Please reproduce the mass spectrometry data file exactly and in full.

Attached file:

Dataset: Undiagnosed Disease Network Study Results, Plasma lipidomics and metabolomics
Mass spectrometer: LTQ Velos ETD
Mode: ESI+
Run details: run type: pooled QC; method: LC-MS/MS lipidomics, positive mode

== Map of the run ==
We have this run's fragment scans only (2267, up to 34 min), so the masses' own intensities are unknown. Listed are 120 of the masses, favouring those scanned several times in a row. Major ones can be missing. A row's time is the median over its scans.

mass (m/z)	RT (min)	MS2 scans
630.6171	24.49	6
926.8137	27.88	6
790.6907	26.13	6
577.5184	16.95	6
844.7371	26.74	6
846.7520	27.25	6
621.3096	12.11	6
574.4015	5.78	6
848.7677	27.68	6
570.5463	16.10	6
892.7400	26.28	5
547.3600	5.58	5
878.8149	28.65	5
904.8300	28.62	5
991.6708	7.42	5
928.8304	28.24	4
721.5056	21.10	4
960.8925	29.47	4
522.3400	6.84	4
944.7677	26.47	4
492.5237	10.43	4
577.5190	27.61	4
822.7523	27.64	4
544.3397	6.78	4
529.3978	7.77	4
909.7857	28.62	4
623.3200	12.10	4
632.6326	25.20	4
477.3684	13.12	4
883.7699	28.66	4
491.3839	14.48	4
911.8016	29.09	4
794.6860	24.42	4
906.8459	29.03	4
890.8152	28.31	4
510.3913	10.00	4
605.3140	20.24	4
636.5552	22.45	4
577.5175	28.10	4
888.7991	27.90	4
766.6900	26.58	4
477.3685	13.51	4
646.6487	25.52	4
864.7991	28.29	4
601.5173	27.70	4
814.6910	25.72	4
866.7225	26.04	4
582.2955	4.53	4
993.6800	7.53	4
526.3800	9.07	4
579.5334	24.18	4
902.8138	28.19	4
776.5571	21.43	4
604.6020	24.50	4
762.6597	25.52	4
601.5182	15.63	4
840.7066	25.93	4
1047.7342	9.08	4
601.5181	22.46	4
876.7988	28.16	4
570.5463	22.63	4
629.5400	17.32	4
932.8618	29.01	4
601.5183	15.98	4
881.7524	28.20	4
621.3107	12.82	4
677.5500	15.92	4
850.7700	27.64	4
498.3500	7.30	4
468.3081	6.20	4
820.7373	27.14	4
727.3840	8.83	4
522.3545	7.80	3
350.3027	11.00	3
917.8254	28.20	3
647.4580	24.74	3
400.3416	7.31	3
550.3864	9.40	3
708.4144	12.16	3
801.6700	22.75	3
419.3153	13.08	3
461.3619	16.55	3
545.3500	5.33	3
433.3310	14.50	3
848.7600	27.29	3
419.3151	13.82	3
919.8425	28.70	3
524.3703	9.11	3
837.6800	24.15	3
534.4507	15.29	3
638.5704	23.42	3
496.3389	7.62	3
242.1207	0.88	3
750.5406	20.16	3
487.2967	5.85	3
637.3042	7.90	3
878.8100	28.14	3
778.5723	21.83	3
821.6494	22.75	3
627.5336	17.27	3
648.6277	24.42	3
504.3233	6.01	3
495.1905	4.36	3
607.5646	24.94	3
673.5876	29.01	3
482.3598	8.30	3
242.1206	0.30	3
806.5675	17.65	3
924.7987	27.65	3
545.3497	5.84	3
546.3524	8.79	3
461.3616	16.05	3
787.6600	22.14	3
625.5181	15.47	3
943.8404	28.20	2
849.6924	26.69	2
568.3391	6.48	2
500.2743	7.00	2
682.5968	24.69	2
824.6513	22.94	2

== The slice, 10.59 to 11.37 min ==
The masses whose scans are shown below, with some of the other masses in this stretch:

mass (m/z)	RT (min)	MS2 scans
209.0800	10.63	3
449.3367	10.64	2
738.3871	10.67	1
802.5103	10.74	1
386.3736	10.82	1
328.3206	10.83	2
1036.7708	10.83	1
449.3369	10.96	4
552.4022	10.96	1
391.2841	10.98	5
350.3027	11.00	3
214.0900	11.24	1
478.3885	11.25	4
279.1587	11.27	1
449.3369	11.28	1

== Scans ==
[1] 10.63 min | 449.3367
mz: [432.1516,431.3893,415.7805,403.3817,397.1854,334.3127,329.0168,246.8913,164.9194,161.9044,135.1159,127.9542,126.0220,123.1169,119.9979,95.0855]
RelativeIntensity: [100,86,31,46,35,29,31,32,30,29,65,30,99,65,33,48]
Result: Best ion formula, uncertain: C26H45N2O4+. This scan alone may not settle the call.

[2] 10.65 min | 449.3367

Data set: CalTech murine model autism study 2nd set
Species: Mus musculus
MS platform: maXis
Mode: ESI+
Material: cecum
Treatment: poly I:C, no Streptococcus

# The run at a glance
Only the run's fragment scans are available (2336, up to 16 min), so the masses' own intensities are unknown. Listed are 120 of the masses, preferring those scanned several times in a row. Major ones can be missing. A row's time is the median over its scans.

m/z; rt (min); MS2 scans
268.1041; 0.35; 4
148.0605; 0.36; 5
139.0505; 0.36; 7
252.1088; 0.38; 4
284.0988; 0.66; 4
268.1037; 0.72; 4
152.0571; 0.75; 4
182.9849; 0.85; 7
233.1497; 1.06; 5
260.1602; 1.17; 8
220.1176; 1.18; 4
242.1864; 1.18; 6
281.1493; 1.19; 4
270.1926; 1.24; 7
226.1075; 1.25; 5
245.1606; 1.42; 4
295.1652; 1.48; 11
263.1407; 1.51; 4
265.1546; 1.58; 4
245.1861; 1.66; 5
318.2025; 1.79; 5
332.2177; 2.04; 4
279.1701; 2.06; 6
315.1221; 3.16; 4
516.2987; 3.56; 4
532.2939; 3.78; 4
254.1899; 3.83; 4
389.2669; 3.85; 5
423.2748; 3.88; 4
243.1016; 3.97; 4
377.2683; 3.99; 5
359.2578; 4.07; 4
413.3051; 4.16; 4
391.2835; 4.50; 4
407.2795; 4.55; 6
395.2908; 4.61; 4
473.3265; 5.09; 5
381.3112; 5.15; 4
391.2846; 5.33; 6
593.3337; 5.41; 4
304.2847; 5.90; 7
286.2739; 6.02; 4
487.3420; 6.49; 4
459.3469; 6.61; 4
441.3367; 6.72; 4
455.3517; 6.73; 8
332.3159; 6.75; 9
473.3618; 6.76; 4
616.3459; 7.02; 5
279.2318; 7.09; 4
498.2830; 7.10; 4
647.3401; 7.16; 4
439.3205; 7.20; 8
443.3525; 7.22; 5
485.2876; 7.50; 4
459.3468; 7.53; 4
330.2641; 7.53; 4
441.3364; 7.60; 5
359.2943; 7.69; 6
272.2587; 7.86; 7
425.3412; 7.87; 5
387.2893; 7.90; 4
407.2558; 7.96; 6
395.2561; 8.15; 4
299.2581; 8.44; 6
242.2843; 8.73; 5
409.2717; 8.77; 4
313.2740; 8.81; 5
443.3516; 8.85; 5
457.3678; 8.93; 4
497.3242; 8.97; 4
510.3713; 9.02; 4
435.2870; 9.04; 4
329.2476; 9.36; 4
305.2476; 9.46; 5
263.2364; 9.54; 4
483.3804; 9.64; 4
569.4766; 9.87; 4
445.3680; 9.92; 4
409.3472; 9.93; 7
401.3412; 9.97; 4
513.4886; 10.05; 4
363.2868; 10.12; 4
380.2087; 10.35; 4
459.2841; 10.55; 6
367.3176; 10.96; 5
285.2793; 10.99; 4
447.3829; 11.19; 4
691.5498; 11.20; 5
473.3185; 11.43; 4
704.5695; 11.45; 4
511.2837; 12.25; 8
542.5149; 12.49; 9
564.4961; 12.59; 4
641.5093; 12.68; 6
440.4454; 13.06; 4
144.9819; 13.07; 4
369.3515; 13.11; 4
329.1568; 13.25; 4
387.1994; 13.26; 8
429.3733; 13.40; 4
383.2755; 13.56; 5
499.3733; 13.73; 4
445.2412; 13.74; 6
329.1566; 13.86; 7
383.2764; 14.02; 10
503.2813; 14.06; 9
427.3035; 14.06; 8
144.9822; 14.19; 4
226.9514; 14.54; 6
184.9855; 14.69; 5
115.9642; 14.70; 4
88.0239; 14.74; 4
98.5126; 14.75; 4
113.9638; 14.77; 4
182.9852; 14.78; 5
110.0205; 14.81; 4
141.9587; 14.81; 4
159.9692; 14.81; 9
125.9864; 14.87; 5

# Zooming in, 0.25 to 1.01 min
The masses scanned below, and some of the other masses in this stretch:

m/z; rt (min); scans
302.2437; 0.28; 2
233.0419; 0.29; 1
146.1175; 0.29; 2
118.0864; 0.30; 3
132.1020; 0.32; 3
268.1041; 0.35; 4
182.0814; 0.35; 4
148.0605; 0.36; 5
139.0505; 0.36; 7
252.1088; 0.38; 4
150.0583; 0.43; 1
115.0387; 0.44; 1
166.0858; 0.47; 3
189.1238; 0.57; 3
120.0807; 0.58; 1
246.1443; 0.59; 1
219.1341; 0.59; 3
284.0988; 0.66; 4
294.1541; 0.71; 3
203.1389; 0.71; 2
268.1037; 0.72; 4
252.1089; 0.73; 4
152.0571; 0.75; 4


Dataset: Undiagnosed Disease Network Study Results, Plasma lipidomics and metabolomics
Mass spectrometer: LTQ Velos ETD
Mode: ESI+
Run details: run type: pooled QC; method: LC-MS/MS lipidomics, positive mode

== Map of the run ==
We have this run's fragment scans only (2267, up to 34 min), so the masses' own intensities are unknown. Listed are 120 of the masses, favouring those scanned several times in a row. Major ones can be missing. A row's time is the median over its scans.

mass (m/z)	RT (min)	MS2 scans
630.6171	24.49	6
926.8137	27.88	6
790.6907	26.13	6
577.5184	16.95	6
844.7371	26.74	6
846.7520	27.25	6
621.3096	12.11	6
574.4015	5.78	6
848.7677	27.68	6
570.5463	16.10	6
892.7400	26.28	5
547.3600	5.58	5
878.8149	28.65	5
904.8300	28.62	5
991.6708	7.42	5
928.8304	28.24	4
721.5056	21.10	4
960.8925	29.47	4
522.3400	6.84	4
944.7677	26.47	4
492.5237	10.43	4
577.5190	27.61	4
822.7523	27.64	4
544.3397	6.78	4
529.3978	7.77	4
909.7857	28.62	4
623.3200	12.10	4
632.6326	25.20	4
477.3684	13.12	4
883.7699	28.66	4
491.3839	14.48	4
911.8016	29.09	4
794.6860	24.42	4
906.8459	29.03	4
890.8152	28.31	4
510.3913	10.00	4
605.3140	20.24	4
636.5552	22.45	4
577.5175	28.10	4
888.7991	27.90	4
766.6900	26.58	4
477.3685	13.51	4
646.6487	25.52	4
864.7991	28.29	4
601.5173	27.70	4
814.6910	25.72	4
866.7225	26.04	4
582.2955	4.53	4
993.6800	7.53	4
526.3800	9.07	4
579.5334	24.18	4
902.8138	28.19	4
776.5571	21.43	4
604.6020	24.50	4
762.6597	25.52	4
601.5182	15.63	4
840.7066	25.93	4
1047.7342	9.08	4
601.5181	22.46	4
876.7988	28.16	4
570.5463	22.63	4
629.5400	17.32	4
932.8618	29.01	4
601.5183	15.98	4
881.7524	28.20	4
621.3107	12.82	4
677.5500	15.92	4
850.7700	27.64	4
498.3500	7.30	4
468.3081	6.20	4
820.7373	27.14	4
727.3840	8.83	4
522.3545	7.80	3
350.3027	11.00	3
917.8254	28.20	3
647.4580	24.74	3
400.3416	7.31	3
550.3864	9.40	3
708.4144	12.16	3
801.6700	22.75	3
419.3153	13.08	3
461.3619	16.55	3
545.3500	5.33	3
433.3310	14.50	3
848.7600	27.29	3
419.3151	13.82	3
919.8425	28.70	3
524.3703	9.11	3
837.6800	24.15	3
534.4507	15.29	3
638.5704	23.42	3
496.3389	7.62	3
242.1207	0.88	3
750.5406	20.16	3
487.2967	5.85	3
637.3042	7.90	3
878.8100	28.14	3
778.5723	21.83	3
821.6494	22.75	3
627.5336	17.27	3
648.6277	24.42	3
504.3233	6.01	3
495.1905	4.36	3
607.5646	24.94	3
673.5876	29.01	3
482.3598	8.30	3
242.1206	0.30	3
806.5675	17.65	3
924.7987	27.65	3
545.3497	5.84	3
546.3524	8.79	3
461.3616	16.05	3
787.6600	22.14	3
625.5181	15.47	3
943.8404	28.20	2
849.6924	26.69	2
568.3391	6.48	2
500.2743	7.00	2
682.5968	24.69	2
824.6513	22.94	2

== The slice, 10.59 to 11.37 min ==
The masses whose scans are shown below, with some of the other masses in this stretch:

mass (m/z)	RT (min)	MS2 scans
209.0800	10.63	3
449.3367	10.64	2
738.3871	10.67	1
802.5103	10.74	1
386.3736	10.82	1
328.3206	10.83	2
1036.7708	10.83	1
449.3369	10.96	4
552.4022	10.96	1
391.2841	10.98	5
350.3027	11.00	3
214.0900	11.24	1
478.3885	11.25	4
279.1587	11.27	1
449.3369	11.28	1

== Scans ==
[1] 10.63 min | 449.3367
mz: [432.1516,431.3893,415.7805,403.3817,397.1854,334.3127,329.0168,246.8913,164.9194,161.9044,135.1159,127.9542,126.0220,123.1169,119.9979,95.0855]
RelativeIntensity: [100,86,31,46,35,29,31,32,30,29,65,30,99,65,33,48]
Result: Best ion formula, uncertain: C26H45N2O4+. This scan alone may not settle the call.

[2] 10.65 min | 449.3367

Data set: CalTech murine model autism study 2nd set
Species: Mus musculus
MS platform: maXis
Mode: ESI+
Material: cecum
Treatment: poly I:C, no Streptococcus

# The run at a glance
Only the run's fragment scans are available (2336, up to 16 min), so the masses' own intensities are unknown. Listed are 120 of the masses, preferring those scanned several times in a row. Major ones can be missing. A row's time is the median over its scans.

m/z; rt (min); MS2 scans
268.1041; 0.35; 4
148.0605; 0.36; 5
139.0505; 0.36; 7
252.1088; 0.38; 4
284.0988; 0.66; 4
268.1037; 0.72; 4
152.0571; 0.75; 4
182.9849; 0.85; 7
233.1497; 1.06; 5
260.1602; 1.17; 8
220.1176; 1.18; 4
242.1864; 1.18; 6
281.1493; 1.19; 4
270.1926; 1.24; 7
226.1075; 1.25; 5
245.1606; 1.42; 4
295.1652; 1.48; 11
263.1407; 1.51; 4
265.1546; 1.58; 4
245.1861; 1.66; 5
318.2025; 1.79; 5
332.2177; 2.04; 4
279.1701; 2.06; 6
315.1221; 3.16; 4
516.2987; 3.56; 4
532.2939; 3.78; 4
254.1899; 3.83; 4
389.2669; 3.85; 5
423.2748; 3.88; 4
243.1016; 3.97; 4
377.2683; 3.99; 5
359.2578; 4.07; 4
413.3051; 4.16; 4
391.2835; 4.50; 4
407.2795; 4.55; 6
395.2908; 4.61; 4
473.3265; 5.09; 5
381.3112; 5.15; 4
391.2846; 5.33; 6
593.3337; 5.41; 4
304.2847; 5.90; 7
286.2739; 6.02; 4
487.3420; 6.49; 4
459.3469; 6.61; 4
441.3367; 6.72; 4
455.3517; 6.73; 8
332.3159; 6.75; 9
473.3618; 6.76; 4
616.3459; 7.02; 5
279.2318; 7.09; 4
498.2830; 7.10; 4
647.3401; 7.16; 4
439.3205; 7.20; 8
443.3525; 7.22; 5
485.2876; 7.50; 4
459.3468; 7.53; 4
330.2641; 7.53; 4
441.3364; 7.60; 5
359.2943; 7.69; 6
272.2587; 7.86; 7
425.3412; 7.87; 5
387.2893; 7.90; 4
407.2558; 7.96; 6
395.2561; 8.15; 4
299.2581; 8.44; 6
242.2843; 8.73; 5
409.2717; 8.77; 4
313.2740; 8.81; 5
443.3516; 8.85; 5
457.3678; 8.93; 4
497.3242; 8.97; 4
510.3713; 9.02; 4
435.2870; 9.04; 4
329.2476; 9.36; 4
305.2476; 9.46; 5
263.2364; 9.54; 4
483.3804; 9.64; 4
569.4766; 9.87; 4
445.3680; 9.92; 4
409.3472; 9.93; 7
401.3412; 9.97; 4
513.4886; 10.05; 4
363.2868; 10.12; 4
380.2087; 10.35; 4
459.2841; 10.55; 6
367.3176; 10.96; 5
285.2793; 10.99; 4
447.3829; 11.19; 4
691.5498; 11.20; 5
473.3185; 11.43; 4
704.5695; 11.45; 4
511.2837; 12.25; 8
542.5149; 12.49; 9
564.4961; 12.59; 4
641.5093; 12.68; 6
440.4454; 13.06; 4
144.9819; 13.07; 4
369.3515; 13.11; 4
329.1568; 13.25; 4
387.1994; 13.26; 8
429.3733; 13.40; 4
383.2755; 13.56; 5
499.3733; 13.73; 4
445.2412; 13.74; 6
329.1566; 13.86; 7
383.2764; 14.02; 10
503.2813; 14.06; 9
427.3035; 14.06; 8
144.9822; 14.19; 4
226.9514; 14.54; 6
184.9855; 14.69; 5
115.9642; 14.70; 4
88.0239; 14.74; 4
98.5126; 14.75; 4
113.9638; 14.77; 4
182.9852; 14.78; 5
110.0205; 14.81; 4
141.9587; 14.81; 4
159.9692; 14.81; 9
125.9864; 14.87; 5

# Zooming in, 0.25 to 1.01 min
The masses scanned below, and some of the other masses in this stretch:

m/z; rt (min); scans
302.2437; 0.28; 2
233.0419; 0.29; 1
146.1175; 0.29; 2
118.0864; 0.30; 3
132.1020; 0.32; 3
268.1041; 0.35; 4
182.0814; 0.35; 4
148.0605; 0.36; 5
139.0505; 0.36; 7
252.1088; 0.38; 4
150.0583; 0.43; 1
115.0387; 0.44; 1
166.0858; 0.47; 3
189.1238; 0.57; 3
120.0807; 0.58; 1
246.1443; 0.59; 1
219.1341; 0.59; 3
284.0988; 0.66; 4
294.1541; 0.71; 3
203.1389; 0.71; 2
268.1037; 0.72; 4
252.1089; 0.73; 4
152.0571; 0.75; 4